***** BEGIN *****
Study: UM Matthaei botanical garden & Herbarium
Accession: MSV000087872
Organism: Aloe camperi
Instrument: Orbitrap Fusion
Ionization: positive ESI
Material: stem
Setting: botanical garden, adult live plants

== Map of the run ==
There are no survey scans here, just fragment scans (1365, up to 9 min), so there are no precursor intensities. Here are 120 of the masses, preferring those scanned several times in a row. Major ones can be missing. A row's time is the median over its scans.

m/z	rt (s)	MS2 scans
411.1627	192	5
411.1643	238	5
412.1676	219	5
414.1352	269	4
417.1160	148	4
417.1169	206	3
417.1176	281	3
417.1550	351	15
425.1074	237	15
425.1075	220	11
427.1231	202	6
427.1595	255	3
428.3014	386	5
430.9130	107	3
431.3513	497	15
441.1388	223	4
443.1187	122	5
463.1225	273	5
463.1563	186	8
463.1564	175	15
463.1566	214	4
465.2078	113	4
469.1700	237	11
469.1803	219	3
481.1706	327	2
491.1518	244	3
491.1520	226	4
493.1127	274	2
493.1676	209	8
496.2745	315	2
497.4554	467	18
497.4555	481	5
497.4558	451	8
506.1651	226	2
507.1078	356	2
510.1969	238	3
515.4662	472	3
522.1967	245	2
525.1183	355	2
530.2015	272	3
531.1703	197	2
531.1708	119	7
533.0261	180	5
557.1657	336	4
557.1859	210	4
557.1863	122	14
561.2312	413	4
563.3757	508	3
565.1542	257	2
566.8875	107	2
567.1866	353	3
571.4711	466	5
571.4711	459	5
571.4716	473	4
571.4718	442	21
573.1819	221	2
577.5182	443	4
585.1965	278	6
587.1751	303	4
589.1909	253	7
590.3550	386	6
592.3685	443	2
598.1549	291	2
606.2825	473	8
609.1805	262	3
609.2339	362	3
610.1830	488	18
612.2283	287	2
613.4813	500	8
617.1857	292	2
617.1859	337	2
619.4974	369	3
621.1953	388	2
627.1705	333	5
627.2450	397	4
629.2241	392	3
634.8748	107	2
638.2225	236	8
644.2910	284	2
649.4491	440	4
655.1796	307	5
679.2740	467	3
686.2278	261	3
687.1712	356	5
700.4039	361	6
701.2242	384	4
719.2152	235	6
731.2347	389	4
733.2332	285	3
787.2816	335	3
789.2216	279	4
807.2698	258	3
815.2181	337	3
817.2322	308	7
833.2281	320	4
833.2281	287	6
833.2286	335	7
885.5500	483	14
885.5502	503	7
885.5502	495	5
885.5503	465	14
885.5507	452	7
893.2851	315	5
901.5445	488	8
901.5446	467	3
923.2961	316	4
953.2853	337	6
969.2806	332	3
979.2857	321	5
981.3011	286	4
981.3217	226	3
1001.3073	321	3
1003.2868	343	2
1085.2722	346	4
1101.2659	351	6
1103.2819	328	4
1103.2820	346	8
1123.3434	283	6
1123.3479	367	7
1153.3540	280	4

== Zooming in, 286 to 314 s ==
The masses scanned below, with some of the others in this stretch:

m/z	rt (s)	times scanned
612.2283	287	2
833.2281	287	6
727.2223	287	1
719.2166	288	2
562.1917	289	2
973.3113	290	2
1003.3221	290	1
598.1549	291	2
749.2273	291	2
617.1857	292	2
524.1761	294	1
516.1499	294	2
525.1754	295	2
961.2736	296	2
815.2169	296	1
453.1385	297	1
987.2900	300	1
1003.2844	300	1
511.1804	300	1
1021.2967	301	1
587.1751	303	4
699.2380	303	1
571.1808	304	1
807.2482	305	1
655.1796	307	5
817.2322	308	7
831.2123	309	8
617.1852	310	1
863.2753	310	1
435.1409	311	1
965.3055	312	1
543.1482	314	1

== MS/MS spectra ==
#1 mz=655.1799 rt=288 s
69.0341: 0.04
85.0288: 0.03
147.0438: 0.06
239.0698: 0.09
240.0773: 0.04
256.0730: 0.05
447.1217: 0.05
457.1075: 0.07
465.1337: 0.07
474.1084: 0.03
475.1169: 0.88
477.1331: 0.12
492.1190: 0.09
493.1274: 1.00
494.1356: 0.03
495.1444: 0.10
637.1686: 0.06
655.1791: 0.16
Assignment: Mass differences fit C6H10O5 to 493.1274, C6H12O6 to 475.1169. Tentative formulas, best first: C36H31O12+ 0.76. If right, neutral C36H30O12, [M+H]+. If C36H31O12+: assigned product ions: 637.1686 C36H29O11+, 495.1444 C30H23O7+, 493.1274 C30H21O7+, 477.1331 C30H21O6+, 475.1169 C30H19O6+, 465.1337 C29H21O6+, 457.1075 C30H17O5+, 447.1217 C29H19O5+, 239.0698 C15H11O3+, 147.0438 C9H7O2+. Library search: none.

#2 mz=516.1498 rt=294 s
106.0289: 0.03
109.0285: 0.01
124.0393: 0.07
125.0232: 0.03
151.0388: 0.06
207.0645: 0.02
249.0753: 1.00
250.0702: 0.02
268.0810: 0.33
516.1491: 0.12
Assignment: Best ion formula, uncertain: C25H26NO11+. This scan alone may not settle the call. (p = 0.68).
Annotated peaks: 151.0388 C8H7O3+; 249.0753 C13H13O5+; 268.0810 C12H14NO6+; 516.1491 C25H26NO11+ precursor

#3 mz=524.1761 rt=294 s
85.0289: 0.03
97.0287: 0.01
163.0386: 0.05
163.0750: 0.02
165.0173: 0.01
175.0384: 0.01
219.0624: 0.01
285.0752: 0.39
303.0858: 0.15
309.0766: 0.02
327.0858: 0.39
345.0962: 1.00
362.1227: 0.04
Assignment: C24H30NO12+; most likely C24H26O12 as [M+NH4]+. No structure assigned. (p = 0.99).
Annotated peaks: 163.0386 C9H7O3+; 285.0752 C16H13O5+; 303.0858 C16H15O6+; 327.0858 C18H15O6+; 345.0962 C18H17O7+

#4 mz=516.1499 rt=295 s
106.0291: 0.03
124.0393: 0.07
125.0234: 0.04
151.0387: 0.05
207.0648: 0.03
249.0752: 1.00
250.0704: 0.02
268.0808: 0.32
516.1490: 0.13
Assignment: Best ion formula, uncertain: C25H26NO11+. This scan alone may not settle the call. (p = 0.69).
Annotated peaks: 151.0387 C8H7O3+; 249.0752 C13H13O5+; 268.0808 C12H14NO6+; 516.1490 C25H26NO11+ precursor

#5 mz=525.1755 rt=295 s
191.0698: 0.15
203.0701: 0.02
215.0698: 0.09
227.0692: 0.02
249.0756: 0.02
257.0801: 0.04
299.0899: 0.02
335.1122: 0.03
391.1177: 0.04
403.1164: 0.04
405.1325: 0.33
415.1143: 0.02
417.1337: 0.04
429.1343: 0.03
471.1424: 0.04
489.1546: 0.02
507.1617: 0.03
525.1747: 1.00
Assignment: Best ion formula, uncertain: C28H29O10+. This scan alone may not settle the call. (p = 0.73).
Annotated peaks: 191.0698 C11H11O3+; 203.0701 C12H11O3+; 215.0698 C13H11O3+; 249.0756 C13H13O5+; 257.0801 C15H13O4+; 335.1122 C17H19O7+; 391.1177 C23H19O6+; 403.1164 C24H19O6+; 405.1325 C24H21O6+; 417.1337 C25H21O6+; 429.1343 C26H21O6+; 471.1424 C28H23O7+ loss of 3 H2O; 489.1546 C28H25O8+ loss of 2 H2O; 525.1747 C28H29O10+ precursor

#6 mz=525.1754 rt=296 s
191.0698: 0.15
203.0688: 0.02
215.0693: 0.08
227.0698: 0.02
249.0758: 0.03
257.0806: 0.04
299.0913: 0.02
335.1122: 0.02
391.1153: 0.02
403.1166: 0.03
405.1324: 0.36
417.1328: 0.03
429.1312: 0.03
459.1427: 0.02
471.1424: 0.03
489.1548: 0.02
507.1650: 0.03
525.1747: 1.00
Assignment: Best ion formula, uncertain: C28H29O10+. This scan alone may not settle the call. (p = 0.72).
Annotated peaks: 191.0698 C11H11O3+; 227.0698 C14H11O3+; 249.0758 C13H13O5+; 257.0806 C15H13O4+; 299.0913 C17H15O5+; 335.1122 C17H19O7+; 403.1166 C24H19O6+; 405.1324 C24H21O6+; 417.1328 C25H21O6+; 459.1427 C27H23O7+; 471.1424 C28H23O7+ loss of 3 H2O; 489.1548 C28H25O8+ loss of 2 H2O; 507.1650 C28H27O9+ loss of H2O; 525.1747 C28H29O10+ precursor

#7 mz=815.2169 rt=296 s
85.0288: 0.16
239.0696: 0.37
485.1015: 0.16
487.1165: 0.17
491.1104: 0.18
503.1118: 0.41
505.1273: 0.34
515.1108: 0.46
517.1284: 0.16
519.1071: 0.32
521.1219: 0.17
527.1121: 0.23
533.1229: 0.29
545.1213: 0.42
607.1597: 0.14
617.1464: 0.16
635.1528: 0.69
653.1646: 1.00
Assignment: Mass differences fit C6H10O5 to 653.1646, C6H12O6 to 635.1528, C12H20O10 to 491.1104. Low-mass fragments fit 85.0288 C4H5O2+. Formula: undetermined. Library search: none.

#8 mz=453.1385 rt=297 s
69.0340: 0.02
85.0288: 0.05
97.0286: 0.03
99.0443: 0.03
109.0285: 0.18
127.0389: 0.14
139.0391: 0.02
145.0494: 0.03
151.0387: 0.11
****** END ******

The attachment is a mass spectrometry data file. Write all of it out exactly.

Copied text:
Study: UM Matthaei botanical garden & Herbarium
Accession: MSV000087872
Organism: Aloe camperi
Instrument: Orbitrap Fusion
Ionization: positive ESI
Material: stem
Setting: botanical garden, adult live plants

== Map of the run ==
There are no survey scans here, just fragment scans (1365, up to 9 min), so there are no precursor intensities. Here are 120 of the masses, preferring those scanned several times in a row. Major ones can be missing. A row's time is the median over its scans.

m/z	rt (s)	MS2 scans
411.1627	192	5
411.1643	238	5
412.1676	219	5
414.1352	269	4
417.1160	148	4
417.1169	206	3
417.1176	281	3
417.1550	351	15
425.1074	237	15
425.1075	220	11
427.1231	202	6
427.1595	255	3
428.3014	386	5
430.9130	107	3
431.3513	497	15
441.1388	223	4
443.1187	122	5
463.1225	273	5
463.1563	186	8
463.1564	175	15
463.1566	214	4
465.2078	113	4
469.1700	237	11
469.1803	219	3
481.1706	327	2
491.1518	244	3
491.1520	226	4
493.1127	274	2
493.1676	209	8
496.2745	315	2
497.4554	467	18
497.4555	481	5
497.4558	451	8
506.1651	226	2
507.1078	356	2
510.1969	238	3
515.4662	472	3
522.1967	245	2
525.1183	355	2
530.2015	272	3
531.1703	197	2
531.1708	119	7
533.0261	180	5
557.1657	336	4
557.1859	210	4
557.1863	122	14
561.2312	413	4
563.3757	508	3
565.1542	257	2
566.8875	107	2
567.1866	353	3
571.4711	466	5
571.4711	459	5
571.4716	473	4
571.4718	442	21
573.1819	221	2
577.5182	443	4
585.1965	278	6
587.1751	303	4
589.1909	253	7
590.3550	386	6
592.3685	443	2
598.1549	291	2
606.2825	473	8
609.1805	262	3
609.2339	362	3
610.1830	488	18
612.2283	287	2
613.4813	500	8
617.1857	292	2
617.1859	337	2
619.4974	369	3
621.1953	388	2
627.1705	333	5
627.2450	397	4
629.2241	392	3
634.8748	107	2
638.2225	236	8
644.2910	284	2
649.4491	440	4
655.1796	307	5
679.2740	467	3
686.2278	261	3
687.1712	356	5
700.4039	361	6
701.2242	384	4
719.2152	235	6
731.2347	389	4
733.2332	285	3
787.2816	335	3
789.2216	279	4
807.2698	258	3
815.2181	337	3
817.2322	308	7
833.2281	320	4
833.2281	287	6
833.2286	335	7
885.5500	483	14
885.5502	503	7
885.5502	495	5
885.5503	465	14
885.5507	452	7
893.2851	315	5
901.5445	488	8
901.5446	467	3
923.2961	316	4
953.2853	337	6
969.2806	332	3
979.2857	321	5
981.3011	286	4
981.3217	226	3
1001.3073	321	3
1003.2868	343	2
1085.2722	346	4
1101.2659	351	6
1103.2819	328	4
1103.2820	346	8
1123.3434	283	6
1123.3479	367	7
1153.3540	280	4

== Zooming in, 286 to 314 s ==
The masses scanned below, with some of the others in this stretch:

m/z	rt (s)	times scanned
612.2283	287	2
833.2281	287	6
727.2223	287	1
719.2166	288	2
562.1917	289	2
973.3113	290	2
1003.3221	290	1
598.1549	291	2
749.2273	291	2
617.1857	292	2
524.1761	294	1
516.1499	294	2
525.1754	295	2
961.2736	296	2
815.2169	296	1
453.1385	297	1
987.2900	300	1
1003.2844	300	1
511.1804	300	1
1021.2967	301	1
587.1751	303	4
699.2380	303	1
571.1808	304	1
807.2482	305	1
655.1796	307	5
817.2322	308	7
831.2123	309	8
617.1852	310	1
863.2753	310	1
435.1409	311	1
965.3055	312	1
543.1482	314	1

== MS/MS spectra ==
#1 mz=655.1799 rt=288 s
69.0341: 0.04
85.0288: 0.03
147.0438: 0.06
239.0698: 0.09
240.0773: 0.04
256.0730: 0.05
447.1217: 0.05
457.1075: 0.07
465.1337: 0.07
474.1084: 0.03
475.1169: 0.88
477.1331: 0.12
492.1190: 0.09
493.1274: 1.00
494.1356: 0.03
495.1444: 0.10
637.1686: 0.06
655.1791: 0.16
Assignment: Mass differences fit C6H10O5 to 493.1274, C6H12O6 to 475.1169. Tentative formulas, best first: C36H31O12+ 0.76. If right, neutral C36H30O12, [M+H]+. If C36H31O12+: assigned product ions: 637.1686 C36H29O11+, 495.1444 C30H23O7+, 493.1274 C30H21O7+, 477.1331 C30H21O6+, 475.1169 C30H19O6+, 465.1337 C29H21O6+, 457.1075 C30H17O5+, 447.1217 C29H19O5+, 239.0698 C15H11O3+, 147.0438 C9H7O2+. Library search: none.

#2 mz=516.1498 rt=294 s
106.0289: 0.03
109.0285: 0.01
124.0393: 0.07
125.0232: 0.03
151.0388: 0.06
207.0645: 0.02
249.0753: 1.00
250.0702: 0.02
268.0810: 0.33
516.1491: 0.12
Assignment: Best ion formula, uncertain: C25H26NO11+. This scan alone may not settle the call. (p = 0.68).
Annotated peaks: 151.0388 C8H7O3+; 249.0753 C13H13O5+; 268.0810 C12H14NO6+; 516.1491 C25H26NO11+ precursor

#3 mz=524.1761 rt=294 s
85.0289: 0.03
97.0287: 0.01
163.0386: 0.05
163.0750: 0.02
165.0173: 0.01
175.0384: 0.01
219.0624: 0.01
285.0752: 0.39
303.0858: 0.15
309.0766: 0.02
327.0858: 0.39
345.0962: 1.00
362.1227: 0.04
Assignment: C24H30NO12+; most likely C24H26O12 as [M+NH4]+. No structure assigned. (p = 0.99).
Annotated peaks: 163.0386 C9H7O3+; 285.0752 C16H13O5+; 303.0858 C16H15O6+; 327.0858 C18H15O6+; 345.0962 C18H17O7+

#4 mz=516.1499 rt=295 s
106.0291: 0.03
124.0393: 0.07
125.0234: 0.04
151.0387: 0.05
207.0648: 0.03
249.0752: 1.00
250.0704: 0.02
268.0808: 0.32
516.1490: 0.13
Assignment: Best ion formula, uncertain: C25H26NO11+. This scan alone may not settle the call. (p = 0.69).
Annotated peaks: 151.0387 C8H7O3+; 249.0752 C13H13O5+; 268.0808 C12H14NO6+; 516.1490 C25H26NO11+ precursor

#5 mz=525.1755 rt=295 s
191.0698: 0.15
203.0701: 0.02
215.0698: 0.09
227.0692: 0.02
249.0756: 0.02
257.0801: 0.04
299.0899: 0.02
335.1122: 0.03
391.1177: 0.04
403.1164: 0.04
405.1325: 0.33
415.1143: 0.02
417.1337: 0.04
429.1343: 0.03
471.1424: 0.04
489.1546: 0.02
507.1617: 0.03
525.1747: 1.00
Assignment: Best ion formula, uncertain: C28H29O10+. This scan alone may not settle the call. (p = 0.73).
Annotated peaks: 191.0698 C11H11O3+; 203.0701 C12H11O3+; 215.0698 C13H11O3+; 249.0756 C13H13O5+; 257.0801 C15H13O4+; 335.1122 C17H19O7+; 391.1177 C23H19O6+; 403.1164 C24H19O6+; 405.1325 C24H21O6+; 417.1337 C25H21O6+; 429.1343 C26H21O6+; 471.1424 C28H23O7+ loss of 3 H2O; 489.1546 C28H25O8+ loss of 2 H2O; 525.1747 C28H29O10+ precursor

#6 mz=525.1754 rt=296 s
191.0698: 0.15
203.0688: 0.02
215.0693: 0.08
227.0698: 0.02
249.0758: 0.03
257.0806: 0.04
299.0913: 0.02
335.1122: 0.02
391.1153: 0.02
403.1166: 0.03
405.1324: 0.36
417.1328: 0.03
429.1312: 0.03
459.1427: 0.02
471.1424: 0.03
489.1548: 0.02
507.1650: 0.03
525.1747: 1.00
Assignment: Best ion formula, uncertain: C28H29O10+. This scan alone may not settle the call. (p = 0.72).
Annotated peaks: 191.0698 C11H11O3+; 227.0698 C14H11O3+; 249.0758 C13H13O5+; 257.0806 C15H13O4+; 299.0913 C17H15O5+; 335.1122 C17H19O7+; 403.1166 C24H19O6+; 405.1324 C24H21O6+; 417.1328 C25H21O6+; 459.1427 C27H23O7+; 471.1424 C28H23O7+ loss of 3 H2O; 489.1548 C28H25O8+ loss of 2 H2O; 507.1650 C28H27O9+ loss of H2O; 525.1747 C28H29O10+ precursor

#7 mz=815.2169 rt=296 s
85.0288: 0.16
239.0696: 0.37
485.1015: 0.16
487.1165: 0.17
491.1104: 0.18
503.1118: 0.41
505.1273: 0.34
515.1108: 0.46
517.1284: 0.16
519.1071: 0.32
521.1219: 0.17
527.1121: 0.23
533.1229: 0.29
545.1213: 0.42
607.1597: 0.14
617.1464: 0.16
635.1528: 0.69
653.1646: 1.00
Assignment: Mass differences fit C6H10O5 to 653.1646, C6H12O6 to 635.1528, C12H20O10 to 491.1104. Low-mass fragments fit 85.0288 C4H5O2+. Formula: undetermined. Library search: none.

#8 mz=453.1385 rt=297 s
69.0340: 0.02
85.0288: 0.05
97.0286: 0.03
99.0443: 0.03
109.0285: 0.18
127.0389: 0.14
139.0391: 0.02
145.0494: 0.03
151.0387: 0.11